The Special Supplemental Nutrition Program for Women, Infants and Children (WIC) required major revisions to food packages in 2009. This study examines associations between WIC revisions and nutritional profiles of packaged food purchases from 2008 to 2014 among 4,537 low-income households with preschoolers in the U.S. using Nielsen Homescan Consumer Panel data. Among WIC households, significant decreases in purchases of calories (−11%), sodium (−12%), total fat (−10%), and sugar (−15%) occurred, alongside decreases in purchases of refined grains, grain-based desserts, higher-fat milks, and sugar-sweetened beverages, and increases in purchases of fruits/vegetables with no added sugar/fats/salt. Income-eligible nonparticipating households had similar, but less pronounced, reductions. Overall, WIC food package revisions may encourage WIC families to make healthier choices among their overall packaged food purchases.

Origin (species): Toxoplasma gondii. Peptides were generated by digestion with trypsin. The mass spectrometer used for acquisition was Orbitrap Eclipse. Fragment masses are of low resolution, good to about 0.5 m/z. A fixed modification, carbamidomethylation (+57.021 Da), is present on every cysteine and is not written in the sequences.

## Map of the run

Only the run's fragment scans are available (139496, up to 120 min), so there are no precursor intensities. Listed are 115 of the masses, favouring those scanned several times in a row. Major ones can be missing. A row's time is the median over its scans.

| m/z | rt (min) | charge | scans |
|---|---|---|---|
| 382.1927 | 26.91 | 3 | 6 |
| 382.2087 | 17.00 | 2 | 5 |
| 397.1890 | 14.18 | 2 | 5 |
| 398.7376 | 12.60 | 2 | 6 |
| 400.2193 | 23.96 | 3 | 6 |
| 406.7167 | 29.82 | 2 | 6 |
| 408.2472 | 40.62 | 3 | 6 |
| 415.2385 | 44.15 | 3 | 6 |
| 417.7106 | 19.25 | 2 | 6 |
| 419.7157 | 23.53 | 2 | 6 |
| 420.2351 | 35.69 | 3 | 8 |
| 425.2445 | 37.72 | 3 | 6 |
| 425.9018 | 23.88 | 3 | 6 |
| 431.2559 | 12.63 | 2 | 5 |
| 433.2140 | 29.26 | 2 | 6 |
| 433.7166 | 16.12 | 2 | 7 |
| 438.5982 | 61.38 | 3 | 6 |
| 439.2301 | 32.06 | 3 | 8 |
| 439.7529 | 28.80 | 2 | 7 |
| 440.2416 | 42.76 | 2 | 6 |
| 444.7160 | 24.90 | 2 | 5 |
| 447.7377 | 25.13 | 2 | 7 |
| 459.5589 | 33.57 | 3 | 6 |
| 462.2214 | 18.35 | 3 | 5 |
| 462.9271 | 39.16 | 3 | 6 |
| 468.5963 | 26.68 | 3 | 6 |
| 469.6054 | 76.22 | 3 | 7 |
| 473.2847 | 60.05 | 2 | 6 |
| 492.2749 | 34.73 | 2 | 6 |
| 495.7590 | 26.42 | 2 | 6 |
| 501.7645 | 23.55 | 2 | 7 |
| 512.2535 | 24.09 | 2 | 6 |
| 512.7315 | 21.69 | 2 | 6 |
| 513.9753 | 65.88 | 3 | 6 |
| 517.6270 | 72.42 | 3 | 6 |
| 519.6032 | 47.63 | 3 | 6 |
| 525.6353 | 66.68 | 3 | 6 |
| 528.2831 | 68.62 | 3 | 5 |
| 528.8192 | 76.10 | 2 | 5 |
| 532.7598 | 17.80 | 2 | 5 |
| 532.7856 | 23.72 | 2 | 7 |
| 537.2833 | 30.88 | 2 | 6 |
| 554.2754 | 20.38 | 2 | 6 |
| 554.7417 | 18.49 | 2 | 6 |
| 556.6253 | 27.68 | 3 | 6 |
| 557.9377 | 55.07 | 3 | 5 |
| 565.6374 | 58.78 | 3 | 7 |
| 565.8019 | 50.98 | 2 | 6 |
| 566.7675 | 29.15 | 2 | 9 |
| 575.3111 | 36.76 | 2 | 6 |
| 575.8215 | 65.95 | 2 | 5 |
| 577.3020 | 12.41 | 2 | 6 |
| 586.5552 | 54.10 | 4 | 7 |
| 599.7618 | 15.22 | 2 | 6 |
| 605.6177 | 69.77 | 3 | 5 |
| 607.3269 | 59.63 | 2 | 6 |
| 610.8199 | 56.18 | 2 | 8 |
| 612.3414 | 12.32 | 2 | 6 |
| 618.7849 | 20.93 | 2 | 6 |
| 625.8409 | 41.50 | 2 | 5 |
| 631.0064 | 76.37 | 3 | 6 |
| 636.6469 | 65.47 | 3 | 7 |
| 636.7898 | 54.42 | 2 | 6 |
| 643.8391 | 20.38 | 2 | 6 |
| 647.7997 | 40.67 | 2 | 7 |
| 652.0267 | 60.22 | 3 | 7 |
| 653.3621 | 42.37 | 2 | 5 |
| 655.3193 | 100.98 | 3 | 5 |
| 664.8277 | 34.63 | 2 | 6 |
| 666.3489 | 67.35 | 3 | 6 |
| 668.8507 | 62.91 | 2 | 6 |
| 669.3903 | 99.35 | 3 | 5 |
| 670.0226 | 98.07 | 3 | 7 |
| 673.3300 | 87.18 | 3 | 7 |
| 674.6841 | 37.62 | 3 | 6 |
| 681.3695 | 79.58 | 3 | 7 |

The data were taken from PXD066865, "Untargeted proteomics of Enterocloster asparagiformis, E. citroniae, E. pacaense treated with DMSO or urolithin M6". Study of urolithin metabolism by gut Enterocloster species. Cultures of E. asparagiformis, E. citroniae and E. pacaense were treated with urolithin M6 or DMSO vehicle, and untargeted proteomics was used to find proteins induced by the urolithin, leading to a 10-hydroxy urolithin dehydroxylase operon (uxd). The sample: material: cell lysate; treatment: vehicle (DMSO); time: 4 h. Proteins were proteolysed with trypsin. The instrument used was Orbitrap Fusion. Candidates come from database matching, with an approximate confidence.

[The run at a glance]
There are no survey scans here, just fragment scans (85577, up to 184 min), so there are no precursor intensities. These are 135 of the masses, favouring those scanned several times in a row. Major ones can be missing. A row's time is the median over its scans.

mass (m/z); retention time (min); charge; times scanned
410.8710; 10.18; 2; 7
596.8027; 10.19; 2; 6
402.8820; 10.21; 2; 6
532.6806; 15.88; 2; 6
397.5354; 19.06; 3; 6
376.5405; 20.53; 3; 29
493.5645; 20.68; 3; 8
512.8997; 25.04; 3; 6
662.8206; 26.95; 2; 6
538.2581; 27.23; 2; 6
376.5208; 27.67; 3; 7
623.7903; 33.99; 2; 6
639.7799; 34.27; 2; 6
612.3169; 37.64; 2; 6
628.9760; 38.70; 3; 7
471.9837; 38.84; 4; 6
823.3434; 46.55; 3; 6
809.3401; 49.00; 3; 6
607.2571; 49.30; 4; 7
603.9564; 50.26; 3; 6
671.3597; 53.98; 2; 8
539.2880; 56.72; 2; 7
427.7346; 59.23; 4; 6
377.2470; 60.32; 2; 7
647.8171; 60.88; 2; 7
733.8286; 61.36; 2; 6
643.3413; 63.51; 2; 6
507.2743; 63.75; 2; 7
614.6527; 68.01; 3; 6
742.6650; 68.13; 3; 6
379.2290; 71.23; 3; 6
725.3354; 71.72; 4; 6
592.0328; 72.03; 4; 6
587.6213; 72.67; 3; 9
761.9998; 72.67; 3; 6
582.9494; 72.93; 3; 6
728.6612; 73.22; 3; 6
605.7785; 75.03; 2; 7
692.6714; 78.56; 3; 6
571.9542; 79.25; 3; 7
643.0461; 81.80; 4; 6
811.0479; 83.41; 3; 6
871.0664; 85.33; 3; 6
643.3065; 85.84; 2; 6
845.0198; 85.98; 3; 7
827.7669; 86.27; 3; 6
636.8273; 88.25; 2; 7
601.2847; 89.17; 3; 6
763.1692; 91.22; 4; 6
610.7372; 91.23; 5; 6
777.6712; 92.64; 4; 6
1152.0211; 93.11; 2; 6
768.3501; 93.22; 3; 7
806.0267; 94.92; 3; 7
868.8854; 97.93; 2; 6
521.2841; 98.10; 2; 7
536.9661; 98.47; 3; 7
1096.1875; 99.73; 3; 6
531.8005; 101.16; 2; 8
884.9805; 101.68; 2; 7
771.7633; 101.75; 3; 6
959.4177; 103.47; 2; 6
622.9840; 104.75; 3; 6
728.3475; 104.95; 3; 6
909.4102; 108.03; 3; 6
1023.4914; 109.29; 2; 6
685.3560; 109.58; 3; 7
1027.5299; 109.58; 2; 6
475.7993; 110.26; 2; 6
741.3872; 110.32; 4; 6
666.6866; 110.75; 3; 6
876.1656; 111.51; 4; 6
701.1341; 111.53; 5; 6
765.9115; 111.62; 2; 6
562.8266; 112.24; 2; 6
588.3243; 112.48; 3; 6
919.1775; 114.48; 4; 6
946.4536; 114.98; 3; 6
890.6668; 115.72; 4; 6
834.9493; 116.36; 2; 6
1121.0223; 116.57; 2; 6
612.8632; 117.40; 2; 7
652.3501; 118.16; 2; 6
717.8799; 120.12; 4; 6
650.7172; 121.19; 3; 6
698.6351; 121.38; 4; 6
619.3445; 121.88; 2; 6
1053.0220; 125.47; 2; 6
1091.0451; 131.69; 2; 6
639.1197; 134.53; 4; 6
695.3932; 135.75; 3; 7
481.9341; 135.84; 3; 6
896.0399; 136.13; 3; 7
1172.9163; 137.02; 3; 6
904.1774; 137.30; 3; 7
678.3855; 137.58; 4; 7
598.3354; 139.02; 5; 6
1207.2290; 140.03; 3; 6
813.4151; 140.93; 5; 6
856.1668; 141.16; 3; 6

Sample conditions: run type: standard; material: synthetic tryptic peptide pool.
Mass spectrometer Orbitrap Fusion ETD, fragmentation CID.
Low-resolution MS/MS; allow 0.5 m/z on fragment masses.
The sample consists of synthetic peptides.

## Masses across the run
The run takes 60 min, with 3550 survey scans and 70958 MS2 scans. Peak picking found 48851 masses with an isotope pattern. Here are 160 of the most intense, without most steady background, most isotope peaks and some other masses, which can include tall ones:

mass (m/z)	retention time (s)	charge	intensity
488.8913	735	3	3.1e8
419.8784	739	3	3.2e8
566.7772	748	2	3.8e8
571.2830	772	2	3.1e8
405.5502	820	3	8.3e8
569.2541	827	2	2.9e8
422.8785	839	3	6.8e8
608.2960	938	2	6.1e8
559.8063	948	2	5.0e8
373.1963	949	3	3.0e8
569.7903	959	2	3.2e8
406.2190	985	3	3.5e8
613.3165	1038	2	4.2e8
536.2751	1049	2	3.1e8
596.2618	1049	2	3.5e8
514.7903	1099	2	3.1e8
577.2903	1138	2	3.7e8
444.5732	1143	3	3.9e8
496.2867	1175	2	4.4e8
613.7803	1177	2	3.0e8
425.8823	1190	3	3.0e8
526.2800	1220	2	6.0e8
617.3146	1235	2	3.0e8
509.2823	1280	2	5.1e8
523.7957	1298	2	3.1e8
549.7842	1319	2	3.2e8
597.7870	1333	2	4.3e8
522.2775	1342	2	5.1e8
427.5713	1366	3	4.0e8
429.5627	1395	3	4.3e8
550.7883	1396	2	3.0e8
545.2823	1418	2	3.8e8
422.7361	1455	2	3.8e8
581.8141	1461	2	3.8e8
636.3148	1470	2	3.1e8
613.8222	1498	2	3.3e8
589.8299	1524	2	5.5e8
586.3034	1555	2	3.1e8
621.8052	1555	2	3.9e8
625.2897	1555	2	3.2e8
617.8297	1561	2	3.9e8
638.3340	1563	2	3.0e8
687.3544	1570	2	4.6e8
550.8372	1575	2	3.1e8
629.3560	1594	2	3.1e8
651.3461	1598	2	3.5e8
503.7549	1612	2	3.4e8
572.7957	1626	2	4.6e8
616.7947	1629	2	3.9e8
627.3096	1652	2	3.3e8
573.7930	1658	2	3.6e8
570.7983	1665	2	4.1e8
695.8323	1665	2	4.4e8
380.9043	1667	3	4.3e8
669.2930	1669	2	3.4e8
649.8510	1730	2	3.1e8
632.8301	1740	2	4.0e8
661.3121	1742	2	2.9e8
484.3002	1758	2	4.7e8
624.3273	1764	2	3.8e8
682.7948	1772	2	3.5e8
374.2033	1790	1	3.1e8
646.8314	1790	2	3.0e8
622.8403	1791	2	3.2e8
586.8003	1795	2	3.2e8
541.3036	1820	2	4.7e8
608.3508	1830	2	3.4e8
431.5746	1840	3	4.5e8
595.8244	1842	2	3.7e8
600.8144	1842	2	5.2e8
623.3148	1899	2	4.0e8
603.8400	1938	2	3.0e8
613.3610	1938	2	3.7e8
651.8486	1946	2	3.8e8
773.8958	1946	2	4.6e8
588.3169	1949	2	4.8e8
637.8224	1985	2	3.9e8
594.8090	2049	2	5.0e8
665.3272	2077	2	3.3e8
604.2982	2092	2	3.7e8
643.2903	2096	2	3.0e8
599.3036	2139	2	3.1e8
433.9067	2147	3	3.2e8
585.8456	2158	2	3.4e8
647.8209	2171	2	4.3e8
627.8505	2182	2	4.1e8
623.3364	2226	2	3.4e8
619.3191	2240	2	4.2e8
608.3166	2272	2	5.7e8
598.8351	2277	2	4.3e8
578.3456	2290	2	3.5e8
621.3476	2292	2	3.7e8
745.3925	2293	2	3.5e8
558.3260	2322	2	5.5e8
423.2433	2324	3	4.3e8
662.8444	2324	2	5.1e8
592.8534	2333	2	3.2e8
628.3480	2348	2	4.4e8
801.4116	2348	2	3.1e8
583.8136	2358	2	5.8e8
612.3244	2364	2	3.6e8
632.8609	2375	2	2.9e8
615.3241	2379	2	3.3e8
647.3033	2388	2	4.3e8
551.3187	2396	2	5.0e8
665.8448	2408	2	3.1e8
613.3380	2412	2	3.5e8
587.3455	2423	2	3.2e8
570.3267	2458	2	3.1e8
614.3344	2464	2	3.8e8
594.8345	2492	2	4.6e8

Federal Nutrition Program Revisions Impact Low-income Households’ Food Purchases
Studying the Nutritional Profile of Packaged Food Purchases under the Revised Special Supplemental Nutrition Program for Women, Infants, and Children
This will be the first systematic study to quantify on a national scale how the Special Supplemental Nutrition Assistance Program for Women, Infants, and Children (WIC) food package changes, which were made in 2009 and finalized in 2014, relate to packaged food purchases (PFP) before and after these changes were … More
This study aimed to: explore the number and spatial distribution of 9,556 SNAP stores in North Carolina by type and assess how SNAP benefit redemption is linked to store type; compare the demographics of populations living in areas with a high concentration of SNAP participants vs areas with a lower … More
This study builds on the recommendations for healthy minimum stocking developed by an expert panel convened by Healthy Eating Research in 2015. It tests the feasibility of the standards and provides practical insight from retailers about implementation. Researchers collected qualitative and quantitative data from 57 small stores in four states … More